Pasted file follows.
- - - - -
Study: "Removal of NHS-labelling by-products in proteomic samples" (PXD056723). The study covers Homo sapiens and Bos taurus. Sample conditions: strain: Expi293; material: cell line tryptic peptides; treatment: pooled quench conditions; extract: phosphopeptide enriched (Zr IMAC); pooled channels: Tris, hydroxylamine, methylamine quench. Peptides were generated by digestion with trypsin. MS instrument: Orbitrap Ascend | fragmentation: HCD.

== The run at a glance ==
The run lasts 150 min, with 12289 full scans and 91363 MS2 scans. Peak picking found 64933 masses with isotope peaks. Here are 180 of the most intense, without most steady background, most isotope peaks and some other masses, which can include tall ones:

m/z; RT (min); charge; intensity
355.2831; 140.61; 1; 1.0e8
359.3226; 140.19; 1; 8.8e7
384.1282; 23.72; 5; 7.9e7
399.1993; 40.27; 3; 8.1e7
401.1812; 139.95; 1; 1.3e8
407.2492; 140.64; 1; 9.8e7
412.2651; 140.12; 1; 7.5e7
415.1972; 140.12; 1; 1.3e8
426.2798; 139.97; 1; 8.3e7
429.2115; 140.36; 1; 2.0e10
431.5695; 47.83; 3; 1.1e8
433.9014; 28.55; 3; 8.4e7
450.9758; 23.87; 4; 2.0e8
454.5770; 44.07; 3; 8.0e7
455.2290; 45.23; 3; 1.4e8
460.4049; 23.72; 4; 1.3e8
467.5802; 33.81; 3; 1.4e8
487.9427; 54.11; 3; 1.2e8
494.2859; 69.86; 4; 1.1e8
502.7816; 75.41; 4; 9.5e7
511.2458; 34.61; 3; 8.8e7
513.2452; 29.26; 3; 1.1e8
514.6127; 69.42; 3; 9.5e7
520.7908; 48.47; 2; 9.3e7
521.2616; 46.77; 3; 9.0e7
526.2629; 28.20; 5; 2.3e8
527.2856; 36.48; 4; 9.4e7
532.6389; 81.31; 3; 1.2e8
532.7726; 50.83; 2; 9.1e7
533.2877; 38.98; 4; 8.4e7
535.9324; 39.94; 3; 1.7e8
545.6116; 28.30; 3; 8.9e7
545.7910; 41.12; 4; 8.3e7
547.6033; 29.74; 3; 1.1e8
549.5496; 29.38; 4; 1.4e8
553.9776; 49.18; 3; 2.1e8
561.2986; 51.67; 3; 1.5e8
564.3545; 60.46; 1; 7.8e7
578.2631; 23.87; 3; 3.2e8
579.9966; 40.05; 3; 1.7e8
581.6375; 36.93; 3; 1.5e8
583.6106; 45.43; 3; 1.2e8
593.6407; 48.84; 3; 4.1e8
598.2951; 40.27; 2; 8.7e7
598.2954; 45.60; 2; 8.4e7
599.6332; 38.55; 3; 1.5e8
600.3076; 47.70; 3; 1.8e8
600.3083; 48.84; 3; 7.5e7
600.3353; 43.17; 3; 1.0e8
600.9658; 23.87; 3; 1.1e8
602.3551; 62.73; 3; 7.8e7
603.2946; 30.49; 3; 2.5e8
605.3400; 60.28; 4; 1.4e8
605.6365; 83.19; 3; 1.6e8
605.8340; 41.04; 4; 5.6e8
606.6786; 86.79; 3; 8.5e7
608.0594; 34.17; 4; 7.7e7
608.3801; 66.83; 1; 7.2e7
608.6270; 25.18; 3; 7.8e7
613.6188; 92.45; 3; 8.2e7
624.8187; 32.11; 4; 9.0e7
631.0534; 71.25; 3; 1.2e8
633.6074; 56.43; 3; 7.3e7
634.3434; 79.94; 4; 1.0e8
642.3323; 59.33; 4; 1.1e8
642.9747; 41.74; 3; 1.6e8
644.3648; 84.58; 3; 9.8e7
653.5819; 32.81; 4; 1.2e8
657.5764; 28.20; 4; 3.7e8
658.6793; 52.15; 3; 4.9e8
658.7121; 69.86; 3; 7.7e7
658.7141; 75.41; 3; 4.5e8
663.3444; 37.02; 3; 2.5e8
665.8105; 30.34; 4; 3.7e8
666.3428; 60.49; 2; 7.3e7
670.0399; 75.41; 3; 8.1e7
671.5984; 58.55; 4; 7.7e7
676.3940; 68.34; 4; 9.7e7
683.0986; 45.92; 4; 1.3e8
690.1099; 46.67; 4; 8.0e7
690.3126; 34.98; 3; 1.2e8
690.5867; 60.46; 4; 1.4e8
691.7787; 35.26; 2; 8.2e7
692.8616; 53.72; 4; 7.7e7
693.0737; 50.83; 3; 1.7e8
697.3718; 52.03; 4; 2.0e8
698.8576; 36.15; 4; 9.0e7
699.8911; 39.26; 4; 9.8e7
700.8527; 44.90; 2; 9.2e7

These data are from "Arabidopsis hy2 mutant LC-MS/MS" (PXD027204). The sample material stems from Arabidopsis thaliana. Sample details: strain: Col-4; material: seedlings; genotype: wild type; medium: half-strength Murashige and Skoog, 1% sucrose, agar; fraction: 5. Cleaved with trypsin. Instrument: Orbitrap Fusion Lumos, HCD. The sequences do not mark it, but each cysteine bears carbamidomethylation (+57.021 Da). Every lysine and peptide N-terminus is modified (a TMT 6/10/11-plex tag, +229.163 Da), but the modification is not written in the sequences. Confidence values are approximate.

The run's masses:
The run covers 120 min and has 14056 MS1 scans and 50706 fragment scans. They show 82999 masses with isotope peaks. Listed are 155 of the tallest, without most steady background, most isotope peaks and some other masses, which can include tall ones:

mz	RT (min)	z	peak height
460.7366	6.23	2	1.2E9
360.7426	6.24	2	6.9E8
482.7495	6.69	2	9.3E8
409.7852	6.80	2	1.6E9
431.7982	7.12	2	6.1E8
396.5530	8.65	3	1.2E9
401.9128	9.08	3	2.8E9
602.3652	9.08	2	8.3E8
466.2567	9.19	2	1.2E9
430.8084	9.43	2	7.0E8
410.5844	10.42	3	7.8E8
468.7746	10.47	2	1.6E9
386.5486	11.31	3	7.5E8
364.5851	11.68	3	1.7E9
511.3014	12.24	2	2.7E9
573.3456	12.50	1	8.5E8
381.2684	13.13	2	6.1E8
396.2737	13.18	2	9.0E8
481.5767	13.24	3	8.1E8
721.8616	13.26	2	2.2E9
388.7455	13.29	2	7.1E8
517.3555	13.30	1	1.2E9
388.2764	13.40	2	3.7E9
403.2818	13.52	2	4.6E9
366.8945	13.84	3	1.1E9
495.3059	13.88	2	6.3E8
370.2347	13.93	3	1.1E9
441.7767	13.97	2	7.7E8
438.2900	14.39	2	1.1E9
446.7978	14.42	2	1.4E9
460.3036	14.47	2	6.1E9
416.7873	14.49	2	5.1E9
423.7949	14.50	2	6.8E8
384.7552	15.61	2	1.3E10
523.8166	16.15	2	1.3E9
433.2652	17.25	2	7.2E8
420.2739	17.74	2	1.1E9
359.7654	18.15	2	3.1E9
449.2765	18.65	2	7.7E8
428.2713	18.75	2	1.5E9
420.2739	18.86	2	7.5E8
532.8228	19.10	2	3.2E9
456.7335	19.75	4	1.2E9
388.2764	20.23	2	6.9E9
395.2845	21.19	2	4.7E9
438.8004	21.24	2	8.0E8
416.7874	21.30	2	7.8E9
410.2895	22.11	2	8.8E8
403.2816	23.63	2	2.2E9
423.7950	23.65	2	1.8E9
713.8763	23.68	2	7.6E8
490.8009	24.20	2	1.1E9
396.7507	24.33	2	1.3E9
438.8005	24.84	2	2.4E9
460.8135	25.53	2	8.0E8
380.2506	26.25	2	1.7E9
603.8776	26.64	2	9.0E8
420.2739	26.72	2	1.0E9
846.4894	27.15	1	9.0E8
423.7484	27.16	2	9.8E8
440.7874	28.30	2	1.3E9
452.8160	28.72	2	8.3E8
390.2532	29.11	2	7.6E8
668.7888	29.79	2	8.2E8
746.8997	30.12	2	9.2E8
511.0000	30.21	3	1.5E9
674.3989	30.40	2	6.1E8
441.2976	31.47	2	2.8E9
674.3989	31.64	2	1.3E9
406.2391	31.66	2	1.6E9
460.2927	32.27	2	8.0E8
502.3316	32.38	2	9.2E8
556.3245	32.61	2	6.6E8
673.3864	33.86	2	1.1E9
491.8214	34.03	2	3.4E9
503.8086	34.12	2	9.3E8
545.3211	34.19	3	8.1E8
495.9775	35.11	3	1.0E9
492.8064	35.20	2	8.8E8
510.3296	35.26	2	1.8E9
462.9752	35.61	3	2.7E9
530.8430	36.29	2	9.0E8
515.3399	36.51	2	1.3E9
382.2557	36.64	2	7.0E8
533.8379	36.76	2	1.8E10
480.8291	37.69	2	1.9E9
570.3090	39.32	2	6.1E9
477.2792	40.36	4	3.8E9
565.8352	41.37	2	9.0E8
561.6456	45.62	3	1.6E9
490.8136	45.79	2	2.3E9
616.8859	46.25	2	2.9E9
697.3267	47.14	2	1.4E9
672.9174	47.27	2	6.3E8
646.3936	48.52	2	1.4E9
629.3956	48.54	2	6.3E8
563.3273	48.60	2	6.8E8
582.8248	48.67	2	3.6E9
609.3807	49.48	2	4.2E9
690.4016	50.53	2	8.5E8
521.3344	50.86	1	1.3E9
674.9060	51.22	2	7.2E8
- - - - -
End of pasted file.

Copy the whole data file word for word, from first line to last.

Study: "Removal of NHS-labelling by-products in proteomic samples" (PXD056723). The study covers Homo sapiens and Bos taurus. Sample conditions: strain: Expi293; material: cell line tryptic peptides; treatment: pooled quench conditions; extract: phosphopeptide enriched (Zr IMAC); pooled channels: Tris, hydroxylamine, methylamine quench. Peptides were generated by digestion with trypsin. MS instrument: Orbitrap Ascend | fragmentation: HCD.

== The run at a glance ==
The run lasts 150 min, with 12289 full scans and 91363 MS2 scans. Peak picking found 64933 masses with isotope peaks. Here are 180 of the most intense, without most steady background, most isotope peaks and some other masses, which can include tall ones:

m/z; RT (min); charge; intensity
355.2831; 140.61; 1; 1.0e8
359.3226; 140.19; 1; 8.8e7
384.1282; 23.72; 5; 7.9e7
399.1993; 40.27; 3; 8.1e7
401.1812; 139.95; 1; 1.3e8
407.2492; 140.64; 1; 9.8e7
412.2651; 140.12; 1; 7.5e7
415.1972; 140.12; 1; 1.3e8
426.2798; 139.97; 1; 8.3e7
429.2115; 140.36; 1; 2.0e10
431.5695; 47.83; 3; 1.1e8
433.9014; 28.55; 3; 8.4e7
450.9758; 23.87; 4; 2.0e8
454.5770; 44.07; 3; 8.0e7
455.2290; 45.23; 3; 1.4e8
460.4049; 23.72; 4; 1.3e8
467.5802; 33.81; 3; 1.4e8
487.9427; 54.11; 3; 1.2e8
494.2859; 69.86; 4; 1.1e8
502.7816; 75.41; 4; 9.5e7
511.2458; 34.61; 3; 8.8e7
513.2452; 29.26; 3; 1.1e8
514.6127; 69.42; 3; 9.5e7
520.7908; 48.47; 2; 9.3e7
521.2616; 46.77; 3; 9.0e7
526.2629; 28.20; 5; 2.3e8
527.2856; 36.48; 4; 9.4e7
532.6389; 81.31; 3; 1.2e8
532.7726; 50.83; 2; 9.1e7
533.2877; 38.98; 4; 8.4e7
535.9324; 39.94; 3; 1.7e8
545.6116; 28.30; 3; 8.9e7
545.7910; 41.12; 4; 8.3e7
547.6033; 29.74; 3; 1.1e8
549.5496; 29.38; 4; 1.4e8
553.9776; 49.18; 3; 2.1e8
561.2986; 51.67; 3; 1.5e8
564.3545; 60.46; 1; 7.8e7
578.2631; 23.87; 3; 3.2e8
579.9966; 40.05; 3; 1.7e8
581.6375; 36.93; 3; 1.5e8
583.6106; 45.43; 3; 1.2e8
593.6407; 48.84; 3; 4.1e8
598.2951; 40.27; 2; 8.7e7
598.2954; 45.60; 2; 8.4e7
599.6332; 38.55; 3; 1.5e8
600.3076; 47.70; 3; 1.8e8
600.3083; 48.84; 3; 7.5e7
600.3353; 43.17; 3; 1.0e8
600.9658; 23.87; 3; 1.1e8
602.3551; 62.73; 3; 7.8e7
603.2946; 30.49; 3; 2.5e8
605.3400; 60.28; 4; 1.4e8
605.6365; 83.19; 3; 1.6e8
605.8340; 41.04; 4; 5.6e8
606.6786; 86.79; 3; 8.5e7
608.0594; 34.17; 4; 7.7e7
608.3801; 66.83; 1; 7.2e7
608.6270; 25.18; 3; 7.8e7
613.6188; 92.45; 3; 8.2e7
624.8187; 32.11; 4; 9.0e7
631.0534; 71.25; 3; 1.2e8
633.6074; 56.43; 3; 7.3e7
634.3434; 79.94; 4; 1.0e8
642.3323; 59.33; 4; 1.1e8
642.9747; 41.74; 3; 1.6e8
644.3648; 84.58; 3; 9.8e7
653.5819; 32.81; 4; 1.2e8
657.5764; 28.20; 4; 3.7e8
658.6793; 52.15; 3; 4.9e8
658.7121; 69.86; 3; 7.7e7
658.7141; 75.41; 3; 4.5e8
663.3444; 37.02; 3; 2.5e8
665.8105; 30.34; 4; 3.7e8
666.3428; 60.49; 2; 7.3e7
670.0399; 75.41; 3; 8.1e7
671.5984; 58.55; 4; 7.7e7
676.3940; 68.34; 4; 9.7e7
683.0986; 45.92; 4; 1.3e8
690.1099; 46.67; 4; 8.0e7
690.3126; 34.98; 3; 1.2e8
690.5867; 60.46; 4; 1.4e8
691.7787; 35.26; 2; 8.2e7
692.8616; 53.72; 4; 7.7e7
693.0737; 50.83; 3; 1.7e8
697.3718; 52.03; 4; 2.0e8
698.8576; 36.15; 4; 9.0e7
699.8911; 39.26; 4; 9.8e7
700.8527; 44.90; 2; 9.2e7

These data are from "Arabidopsis hy2 mutant LC-MS/MS" (PXD027204). The sample material stems from Arabidopsis thaliana. Sample details: strain: Col-4; material: seedlings; genotype: wild type; medium: half-strength Murashige and Skoog, 1% sucrose, agar; fraction: 5. Cleaved with trypsin. Instrument: Orbitrap Fusion Lumos, HCD. The sequences do not mark it, but each cysteine bears carbamidomethylation (+57.021 Da). Every lysine and peptide N-terminus is modified (a TMT 6/10/11-plex tag, +229.163 Da), but the modification is not written in the sequences. Confidence values are approximate.

The run's masses:
The run covers 120 min and has 14056 MS1 scans and 50706 fragment scans. They show 82999 masses with isotope peaks. Listed are 155 of the tallest, without most steady background, most isotope peaks and some other masses, which can include tall ones:

mz	RT (min)	z	peak height
460.7366	6.23	2	1.2E9
360.7426	6.24	2	6.9E8
482.7495	6.69	2	9.3E8
409.7852	6.80	2	1.6E9
431.7982	7.12	2	6.1E8
396.5530	8.65	3	1.2E9
401.9128	9.08	3	2.8E9
602.3652	9.08	2	8.3E8
466.2567	9.19	2	1.2E9
430.8084	9.43	2	7.0E8
410.5844	10.42	3	7.8E8
468.7746	10.47	2	1.6E9
386.5486	11.31	3	7.5E8
364.5851	11.68	3	1.7E9
511.3014	12.24	2	2.7E9
573.3456	12.50	1	8.5E8
381.2684	13.13	2	6.1E8
396.2737	13.18	2	9.0E8
481.5767	13.24	3	8.1E8
721.8616	13.26	2	2.2E9
388.7455	13.29	2	7.1E8
517.3555	13.30	1	1.2E9
388.2764	13.40	2	3.7E9
403.2818	13.52	2	4.6E9
366.8945	13.84	3	1.1E9
495.3059	13.88	2	6.3E8
370.2347	13.93	3	1.1E9
441.7767	13.97	2	7.7E8
438.2900	14.39	2	1.1E9
446.7978	14.42	2	1.4E9
460.3036	14.47	2	6.1E9
416.7873	14.49	2	5.1E9
423.7949	14.50	2	6.8E8
384.7552	15.61	2	1.3E10
523.8166	16.15	2	1.3E9
433.2652	17.25	2	7.2E8
420.2739	17.74	2	1.1E9
359.7654	18.15	2	3.1E9
449.2765	18.65	2	7.7E8
428.2713	18.75	2	1.5E9
420.2739	18.86	2	7.5E8
532.8228	19.10	2	3.2E9
456.7335	19.75	4	1.2E9
388.2764	20.23	2	6.9E9
395.2845	21.19	2	4.7E9
438.8004	21.24	2	8.0E8
416.7874	21.30	2	7.8E9
410.2895	22.11	2	8.8E8
403.2816	23.63	2	2.2E9
423.7950	23.65	2	1.8E9
713.8763	23.68	2	7.6E8
490.8009	24.20	2	1.1E9
396.7507	24.33	2	1.3E9
438.8005	24.84	2	2.4E9
460.8135	25.53	2	8.0E8
380.2506	26.25	2	1.7E9
603.8776	26.64	2	9.0E8
420.2739	26.72	2	1.0E9
846.4894	27.15	1	9.0E8
423.7484	27.16	2	9.8E8
440.7874	28.30	2	1.3E9
452.8160	28.72	2	8.3E8
390.2532	29.11	2	7.6E8
668.7888	29.79	2	8.2E8
746.8997	30.12	2	9.2E8
511.0000	30.21	3	1.5E9
674.3989	30.40	2	6.1E8
441.2976	31.47	2	2.8E9
674.3989	31.64	2	1.3E9
406.2391	31.66	2	1.6E9
460.2927	32.27	2	8.0E8
502.3316	32.38	2	9.2E8
556.3245	32.61	2	6.6E8
673.3864	33.86	2	1.1E9
491.8214	34.03	2	3.4E9
503.8086	34.12	2	9.3E8
545.3211	34.19	3	8.1E8
495.9775	35.11	3	1.0E9
492.8064	35.20	2	8.8E8
510.3296	35.26	2	1.8E9
462.9752	35.61	3	2.7E9
530.8430	36.29	2	9.0E8
515.3399	36.51	2	1.3E9
382.2557	36.64	2	7.0E8
533.8379	36.76	2	1.8E10
480.8291	37.69	2	1.9E9
570.3090	39.32	2	6.1E9
477.2792	40.36	4	3.8E9
565.8352	41.37	2	9.0E8
561.6456	45.62	3	1.6E9
490.8136	45.79	2	2.3E9
616.8859	46.25	2	2.9E9
697.3267	47.14	2	1.4E9
672.9174	47.27	2	6.3E8
646.3936	48.52	2	1.4E9
629.3956	48.54	2	6.3E8
563.3273	48.60	2	6.8E8
582.8248	48.67	2	3.6E9
609.3807	49.48	2	4.2E9
690.4016	50.53	2	8.5E8
521.3344	50.86	1	1.3E9
674.9060	51.22	2	7.2E8